Copper to surge at least seven-fold before this bull market is over - Goehring & Rozencwajg
(Kitco News) Copper is one of the leaders of this year's commodities bull rally, and its price surge is far from over, according to Goehring & Rozencwajg Associates, which is projecting at least a seven-fold increase in copper before the bull rally subsides.
"We are strong believers that copper prices are heading significantly higher. After bottoming at $1.95 per pound in early 2016, copper prices have more than doubled. Copper equities (as measured by the COPX ETF) have done even better, rallying over 200% — more than twice the increase of the S&P 500," Goehring & Rozencwajg said in a report.
The last time copper was in a bull market was between 2001 and 2011. This is when copper saw a seven-fold increase in price, rising from $0.60 to $4.62 per pound. A similar rise is possible this time around as well, especially considering that the fundamental drivers are even more bullish in 2021.
"We would not be surprised to see copper prices again advance a minimum of seven-fold before this bull market is over. Using $1.95 as our starting point, we expect copper prices to potentially peak near $15 per pound by the latter part of this decade," Goehring & Rozencwajg said in its Natural Resource Market Commentary.
The bullish scenario for copper is a mix between lack of new supply and really strong demand. "Stagnating copper mine supply, already colliding with strong demand, will push copper prices far higher than anyone expects," Goehring & Rozencwajg wrote.
On the demand side, copper will have Chinese demand exceeding expectations, India emerging as a major copper consumer, and the overall global trend of moving towards renewable energy. And on the supply side, mine growth is projected to slow down to a halt during this decade.
"The number of new world-class discoveries coming online will decline substantially and depletion problems at existing mines will accelerate. Also, geological constraints surrounding copper porphyry deposits, a subject few analysts and investors understand, will contribute to the problems," Goehring & Rozencwajg said.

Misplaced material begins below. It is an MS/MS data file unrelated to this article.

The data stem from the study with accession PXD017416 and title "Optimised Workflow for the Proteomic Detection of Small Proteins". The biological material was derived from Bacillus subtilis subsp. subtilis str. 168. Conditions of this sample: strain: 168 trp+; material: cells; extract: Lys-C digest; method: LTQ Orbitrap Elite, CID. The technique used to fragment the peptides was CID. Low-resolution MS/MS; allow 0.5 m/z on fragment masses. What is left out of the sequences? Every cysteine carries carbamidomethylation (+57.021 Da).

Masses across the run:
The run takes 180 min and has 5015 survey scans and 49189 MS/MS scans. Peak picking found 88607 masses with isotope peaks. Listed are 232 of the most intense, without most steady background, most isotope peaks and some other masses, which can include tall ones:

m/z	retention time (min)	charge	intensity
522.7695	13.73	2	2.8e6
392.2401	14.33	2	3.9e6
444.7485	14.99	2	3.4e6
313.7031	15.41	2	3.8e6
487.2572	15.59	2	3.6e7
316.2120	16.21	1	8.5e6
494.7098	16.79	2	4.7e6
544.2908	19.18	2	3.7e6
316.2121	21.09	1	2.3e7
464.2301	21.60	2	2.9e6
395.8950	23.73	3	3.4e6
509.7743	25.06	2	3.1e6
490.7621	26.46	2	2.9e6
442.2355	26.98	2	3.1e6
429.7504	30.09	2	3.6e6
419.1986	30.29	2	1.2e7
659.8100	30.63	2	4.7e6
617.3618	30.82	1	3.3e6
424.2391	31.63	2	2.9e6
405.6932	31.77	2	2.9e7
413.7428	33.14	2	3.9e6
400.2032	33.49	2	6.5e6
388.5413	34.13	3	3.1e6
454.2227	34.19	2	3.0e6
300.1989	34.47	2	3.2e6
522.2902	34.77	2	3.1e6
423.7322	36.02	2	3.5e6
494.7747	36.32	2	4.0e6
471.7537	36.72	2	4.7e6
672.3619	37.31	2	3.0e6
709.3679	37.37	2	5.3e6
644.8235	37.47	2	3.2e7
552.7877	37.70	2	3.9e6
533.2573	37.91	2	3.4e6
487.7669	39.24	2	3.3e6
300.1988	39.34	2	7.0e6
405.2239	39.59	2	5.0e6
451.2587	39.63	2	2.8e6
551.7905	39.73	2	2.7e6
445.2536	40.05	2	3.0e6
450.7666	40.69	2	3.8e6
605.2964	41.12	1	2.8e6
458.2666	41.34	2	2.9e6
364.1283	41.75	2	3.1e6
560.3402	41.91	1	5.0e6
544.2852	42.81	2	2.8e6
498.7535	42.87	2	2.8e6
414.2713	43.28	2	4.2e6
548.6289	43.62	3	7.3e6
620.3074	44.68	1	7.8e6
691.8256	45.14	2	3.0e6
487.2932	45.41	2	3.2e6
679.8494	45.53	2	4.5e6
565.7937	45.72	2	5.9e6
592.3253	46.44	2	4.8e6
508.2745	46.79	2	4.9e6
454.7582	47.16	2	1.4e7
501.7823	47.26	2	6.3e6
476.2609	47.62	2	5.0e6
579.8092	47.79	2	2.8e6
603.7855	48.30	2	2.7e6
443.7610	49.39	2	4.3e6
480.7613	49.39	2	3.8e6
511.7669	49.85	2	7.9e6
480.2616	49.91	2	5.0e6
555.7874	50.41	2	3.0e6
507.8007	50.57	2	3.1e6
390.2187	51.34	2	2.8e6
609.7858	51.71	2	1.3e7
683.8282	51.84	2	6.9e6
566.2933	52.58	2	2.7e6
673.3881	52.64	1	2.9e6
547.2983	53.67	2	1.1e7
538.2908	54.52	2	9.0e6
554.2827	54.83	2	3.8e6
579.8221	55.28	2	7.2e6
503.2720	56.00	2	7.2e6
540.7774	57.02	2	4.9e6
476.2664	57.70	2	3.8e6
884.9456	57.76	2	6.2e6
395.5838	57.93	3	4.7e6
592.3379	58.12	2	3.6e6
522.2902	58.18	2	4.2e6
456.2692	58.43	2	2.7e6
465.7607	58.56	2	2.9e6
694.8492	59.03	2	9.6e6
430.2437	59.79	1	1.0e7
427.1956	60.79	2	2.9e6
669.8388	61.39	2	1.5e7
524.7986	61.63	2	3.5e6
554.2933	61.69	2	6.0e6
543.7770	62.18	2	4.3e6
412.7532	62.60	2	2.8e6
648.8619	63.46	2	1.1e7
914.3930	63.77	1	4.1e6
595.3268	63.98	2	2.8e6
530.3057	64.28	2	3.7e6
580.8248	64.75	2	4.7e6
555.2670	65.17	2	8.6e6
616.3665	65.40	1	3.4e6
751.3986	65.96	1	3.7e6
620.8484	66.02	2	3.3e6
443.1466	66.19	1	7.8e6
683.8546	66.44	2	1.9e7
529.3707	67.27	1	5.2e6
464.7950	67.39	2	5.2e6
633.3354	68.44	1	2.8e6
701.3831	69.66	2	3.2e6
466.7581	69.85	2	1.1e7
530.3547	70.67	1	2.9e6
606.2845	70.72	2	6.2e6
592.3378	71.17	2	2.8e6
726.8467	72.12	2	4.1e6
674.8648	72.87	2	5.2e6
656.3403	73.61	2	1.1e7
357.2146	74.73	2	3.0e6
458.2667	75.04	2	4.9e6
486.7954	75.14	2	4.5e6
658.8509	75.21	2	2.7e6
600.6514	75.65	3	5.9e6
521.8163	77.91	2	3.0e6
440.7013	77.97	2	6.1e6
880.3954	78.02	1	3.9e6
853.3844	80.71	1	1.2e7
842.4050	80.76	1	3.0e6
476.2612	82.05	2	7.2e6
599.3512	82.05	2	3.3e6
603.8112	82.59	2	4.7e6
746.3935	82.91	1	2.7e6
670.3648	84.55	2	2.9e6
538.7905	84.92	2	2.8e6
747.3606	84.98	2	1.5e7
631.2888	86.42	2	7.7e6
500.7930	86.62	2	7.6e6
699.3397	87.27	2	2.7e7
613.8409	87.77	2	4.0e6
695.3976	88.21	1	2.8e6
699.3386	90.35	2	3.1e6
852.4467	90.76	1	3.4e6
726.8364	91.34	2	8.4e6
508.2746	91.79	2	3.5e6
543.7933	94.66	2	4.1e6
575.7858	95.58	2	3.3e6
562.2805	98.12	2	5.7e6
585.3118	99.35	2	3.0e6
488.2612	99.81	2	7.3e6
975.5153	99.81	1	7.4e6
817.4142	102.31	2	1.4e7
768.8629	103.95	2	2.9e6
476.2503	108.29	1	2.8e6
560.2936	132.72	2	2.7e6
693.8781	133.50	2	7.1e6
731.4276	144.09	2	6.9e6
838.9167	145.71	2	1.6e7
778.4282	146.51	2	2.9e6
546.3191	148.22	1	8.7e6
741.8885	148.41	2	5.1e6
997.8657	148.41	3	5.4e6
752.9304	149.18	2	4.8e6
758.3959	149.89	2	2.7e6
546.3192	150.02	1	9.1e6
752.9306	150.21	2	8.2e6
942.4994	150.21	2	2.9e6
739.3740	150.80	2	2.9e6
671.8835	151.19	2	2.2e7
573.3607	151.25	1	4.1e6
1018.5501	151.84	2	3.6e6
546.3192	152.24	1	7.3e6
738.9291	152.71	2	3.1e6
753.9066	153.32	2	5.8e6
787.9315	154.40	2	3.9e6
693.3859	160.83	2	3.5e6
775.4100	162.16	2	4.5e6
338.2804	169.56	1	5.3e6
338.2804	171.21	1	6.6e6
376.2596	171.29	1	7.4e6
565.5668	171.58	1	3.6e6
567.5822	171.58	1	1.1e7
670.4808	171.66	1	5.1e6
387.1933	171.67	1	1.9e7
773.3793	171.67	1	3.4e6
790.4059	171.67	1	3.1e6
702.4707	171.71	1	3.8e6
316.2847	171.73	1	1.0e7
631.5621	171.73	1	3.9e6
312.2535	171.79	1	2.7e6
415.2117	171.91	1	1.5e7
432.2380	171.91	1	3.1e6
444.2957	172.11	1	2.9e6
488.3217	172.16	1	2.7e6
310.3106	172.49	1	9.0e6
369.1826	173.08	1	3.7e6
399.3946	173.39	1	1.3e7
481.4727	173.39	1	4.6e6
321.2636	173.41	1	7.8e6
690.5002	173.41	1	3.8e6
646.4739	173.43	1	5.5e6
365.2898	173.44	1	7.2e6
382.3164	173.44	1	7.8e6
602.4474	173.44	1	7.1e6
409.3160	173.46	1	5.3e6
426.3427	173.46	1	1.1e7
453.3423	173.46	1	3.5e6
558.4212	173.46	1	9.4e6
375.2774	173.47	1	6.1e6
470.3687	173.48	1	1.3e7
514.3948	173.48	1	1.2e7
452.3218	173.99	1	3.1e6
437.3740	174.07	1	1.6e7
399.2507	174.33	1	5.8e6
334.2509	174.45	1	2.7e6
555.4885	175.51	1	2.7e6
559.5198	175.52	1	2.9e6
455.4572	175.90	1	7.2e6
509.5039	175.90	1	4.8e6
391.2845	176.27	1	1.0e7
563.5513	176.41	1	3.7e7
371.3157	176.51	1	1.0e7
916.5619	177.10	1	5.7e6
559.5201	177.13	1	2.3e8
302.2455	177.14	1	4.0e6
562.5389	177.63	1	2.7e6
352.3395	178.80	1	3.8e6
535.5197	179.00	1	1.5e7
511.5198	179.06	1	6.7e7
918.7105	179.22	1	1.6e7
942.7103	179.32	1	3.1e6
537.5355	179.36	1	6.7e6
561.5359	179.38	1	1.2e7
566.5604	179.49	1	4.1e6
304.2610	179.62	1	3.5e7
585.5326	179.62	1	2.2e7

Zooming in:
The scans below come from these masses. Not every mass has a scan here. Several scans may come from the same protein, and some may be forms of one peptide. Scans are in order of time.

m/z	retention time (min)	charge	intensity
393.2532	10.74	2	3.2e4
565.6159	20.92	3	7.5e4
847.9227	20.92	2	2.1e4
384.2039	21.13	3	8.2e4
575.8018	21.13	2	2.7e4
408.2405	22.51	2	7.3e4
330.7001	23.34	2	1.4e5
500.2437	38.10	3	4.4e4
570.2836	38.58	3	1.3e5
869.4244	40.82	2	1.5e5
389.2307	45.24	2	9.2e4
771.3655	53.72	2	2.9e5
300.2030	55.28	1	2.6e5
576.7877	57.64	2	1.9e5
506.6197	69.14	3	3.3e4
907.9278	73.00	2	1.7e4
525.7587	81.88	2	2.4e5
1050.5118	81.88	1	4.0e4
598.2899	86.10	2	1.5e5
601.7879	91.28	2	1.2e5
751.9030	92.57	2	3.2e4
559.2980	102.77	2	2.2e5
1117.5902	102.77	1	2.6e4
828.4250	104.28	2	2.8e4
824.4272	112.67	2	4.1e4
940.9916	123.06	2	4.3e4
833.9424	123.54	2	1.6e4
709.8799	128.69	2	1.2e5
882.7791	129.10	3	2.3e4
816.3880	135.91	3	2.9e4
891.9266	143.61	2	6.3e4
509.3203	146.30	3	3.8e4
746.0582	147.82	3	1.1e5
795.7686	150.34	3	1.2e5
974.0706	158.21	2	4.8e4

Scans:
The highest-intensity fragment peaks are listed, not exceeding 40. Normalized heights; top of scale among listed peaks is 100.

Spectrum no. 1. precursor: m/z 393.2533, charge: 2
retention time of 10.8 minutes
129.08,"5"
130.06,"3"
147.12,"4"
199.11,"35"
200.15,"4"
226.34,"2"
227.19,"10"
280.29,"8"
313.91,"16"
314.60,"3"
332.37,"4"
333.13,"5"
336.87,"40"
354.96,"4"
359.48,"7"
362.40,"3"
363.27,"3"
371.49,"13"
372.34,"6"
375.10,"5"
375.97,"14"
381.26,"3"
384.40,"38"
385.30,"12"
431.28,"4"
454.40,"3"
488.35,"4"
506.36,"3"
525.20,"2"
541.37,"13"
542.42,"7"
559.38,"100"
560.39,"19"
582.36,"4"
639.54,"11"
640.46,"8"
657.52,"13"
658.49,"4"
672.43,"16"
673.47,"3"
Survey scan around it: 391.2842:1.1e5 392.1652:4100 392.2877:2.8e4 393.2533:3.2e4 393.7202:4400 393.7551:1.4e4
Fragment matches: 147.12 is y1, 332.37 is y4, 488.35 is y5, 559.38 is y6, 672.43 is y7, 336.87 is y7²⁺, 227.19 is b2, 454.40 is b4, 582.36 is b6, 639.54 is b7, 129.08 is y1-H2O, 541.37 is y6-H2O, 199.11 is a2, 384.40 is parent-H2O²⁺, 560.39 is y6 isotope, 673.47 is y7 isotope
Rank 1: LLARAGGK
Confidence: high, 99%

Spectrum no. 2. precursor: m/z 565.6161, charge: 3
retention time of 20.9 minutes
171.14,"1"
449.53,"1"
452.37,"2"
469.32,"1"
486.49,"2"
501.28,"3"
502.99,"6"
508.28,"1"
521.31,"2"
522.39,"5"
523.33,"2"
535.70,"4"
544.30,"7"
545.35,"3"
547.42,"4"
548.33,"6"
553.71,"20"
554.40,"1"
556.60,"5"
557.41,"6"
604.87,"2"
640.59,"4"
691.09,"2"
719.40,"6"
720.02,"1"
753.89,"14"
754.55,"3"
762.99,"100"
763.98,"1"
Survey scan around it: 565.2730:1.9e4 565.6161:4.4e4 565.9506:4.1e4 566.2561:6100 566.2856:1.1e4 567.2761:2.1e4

The supply issues go back to 15 years ago when the copper industry started to see depletion problems back in 2005. "Both ore reserves and quality of ore being mined are in pronounced declines," the report noted.
During the last copper rally, higher prices did eventually trigger an increase in mine supply, but it took more than five years.
"The question is what will happen to copper supply as we progress through this decade? Our research strongly suggests that supply growth, which has been minimal since 2016, will continue to disappoint," the report concluded. "Over the past ten years, new copper discoveries have slowed dramatically. Since there is often a multi-year lag between new discoveries and reported reserves, Greenfield additions will likely disappoint as we proceed through the decade. The tremendous amounts of exploration dollars being spent show little in the way of exploration success."
There are two ways copper miners can increase supply - new discoveries and lowering "cut-off" grade in existing reserves.
"Our research tells us the copper industry's ability to increase its reserve base by lowering its cut-off grade is nearing an end, regardless of how high copper prices go. It is a complicated but very important subject based on how copper porphyry deposits are geologically formed," Goehring & Rozencwajg added. "Because of increasing depletion issues, the lack of new world-class mines coming online, and geological constraints embedded in copper porphyry deposits, our research tells us that copper supply will show little growth this decade."
Copper hit a new record high on Monday after three-month copper on the LME rose to $10,747.50 a tonne, beating Friday's record highs.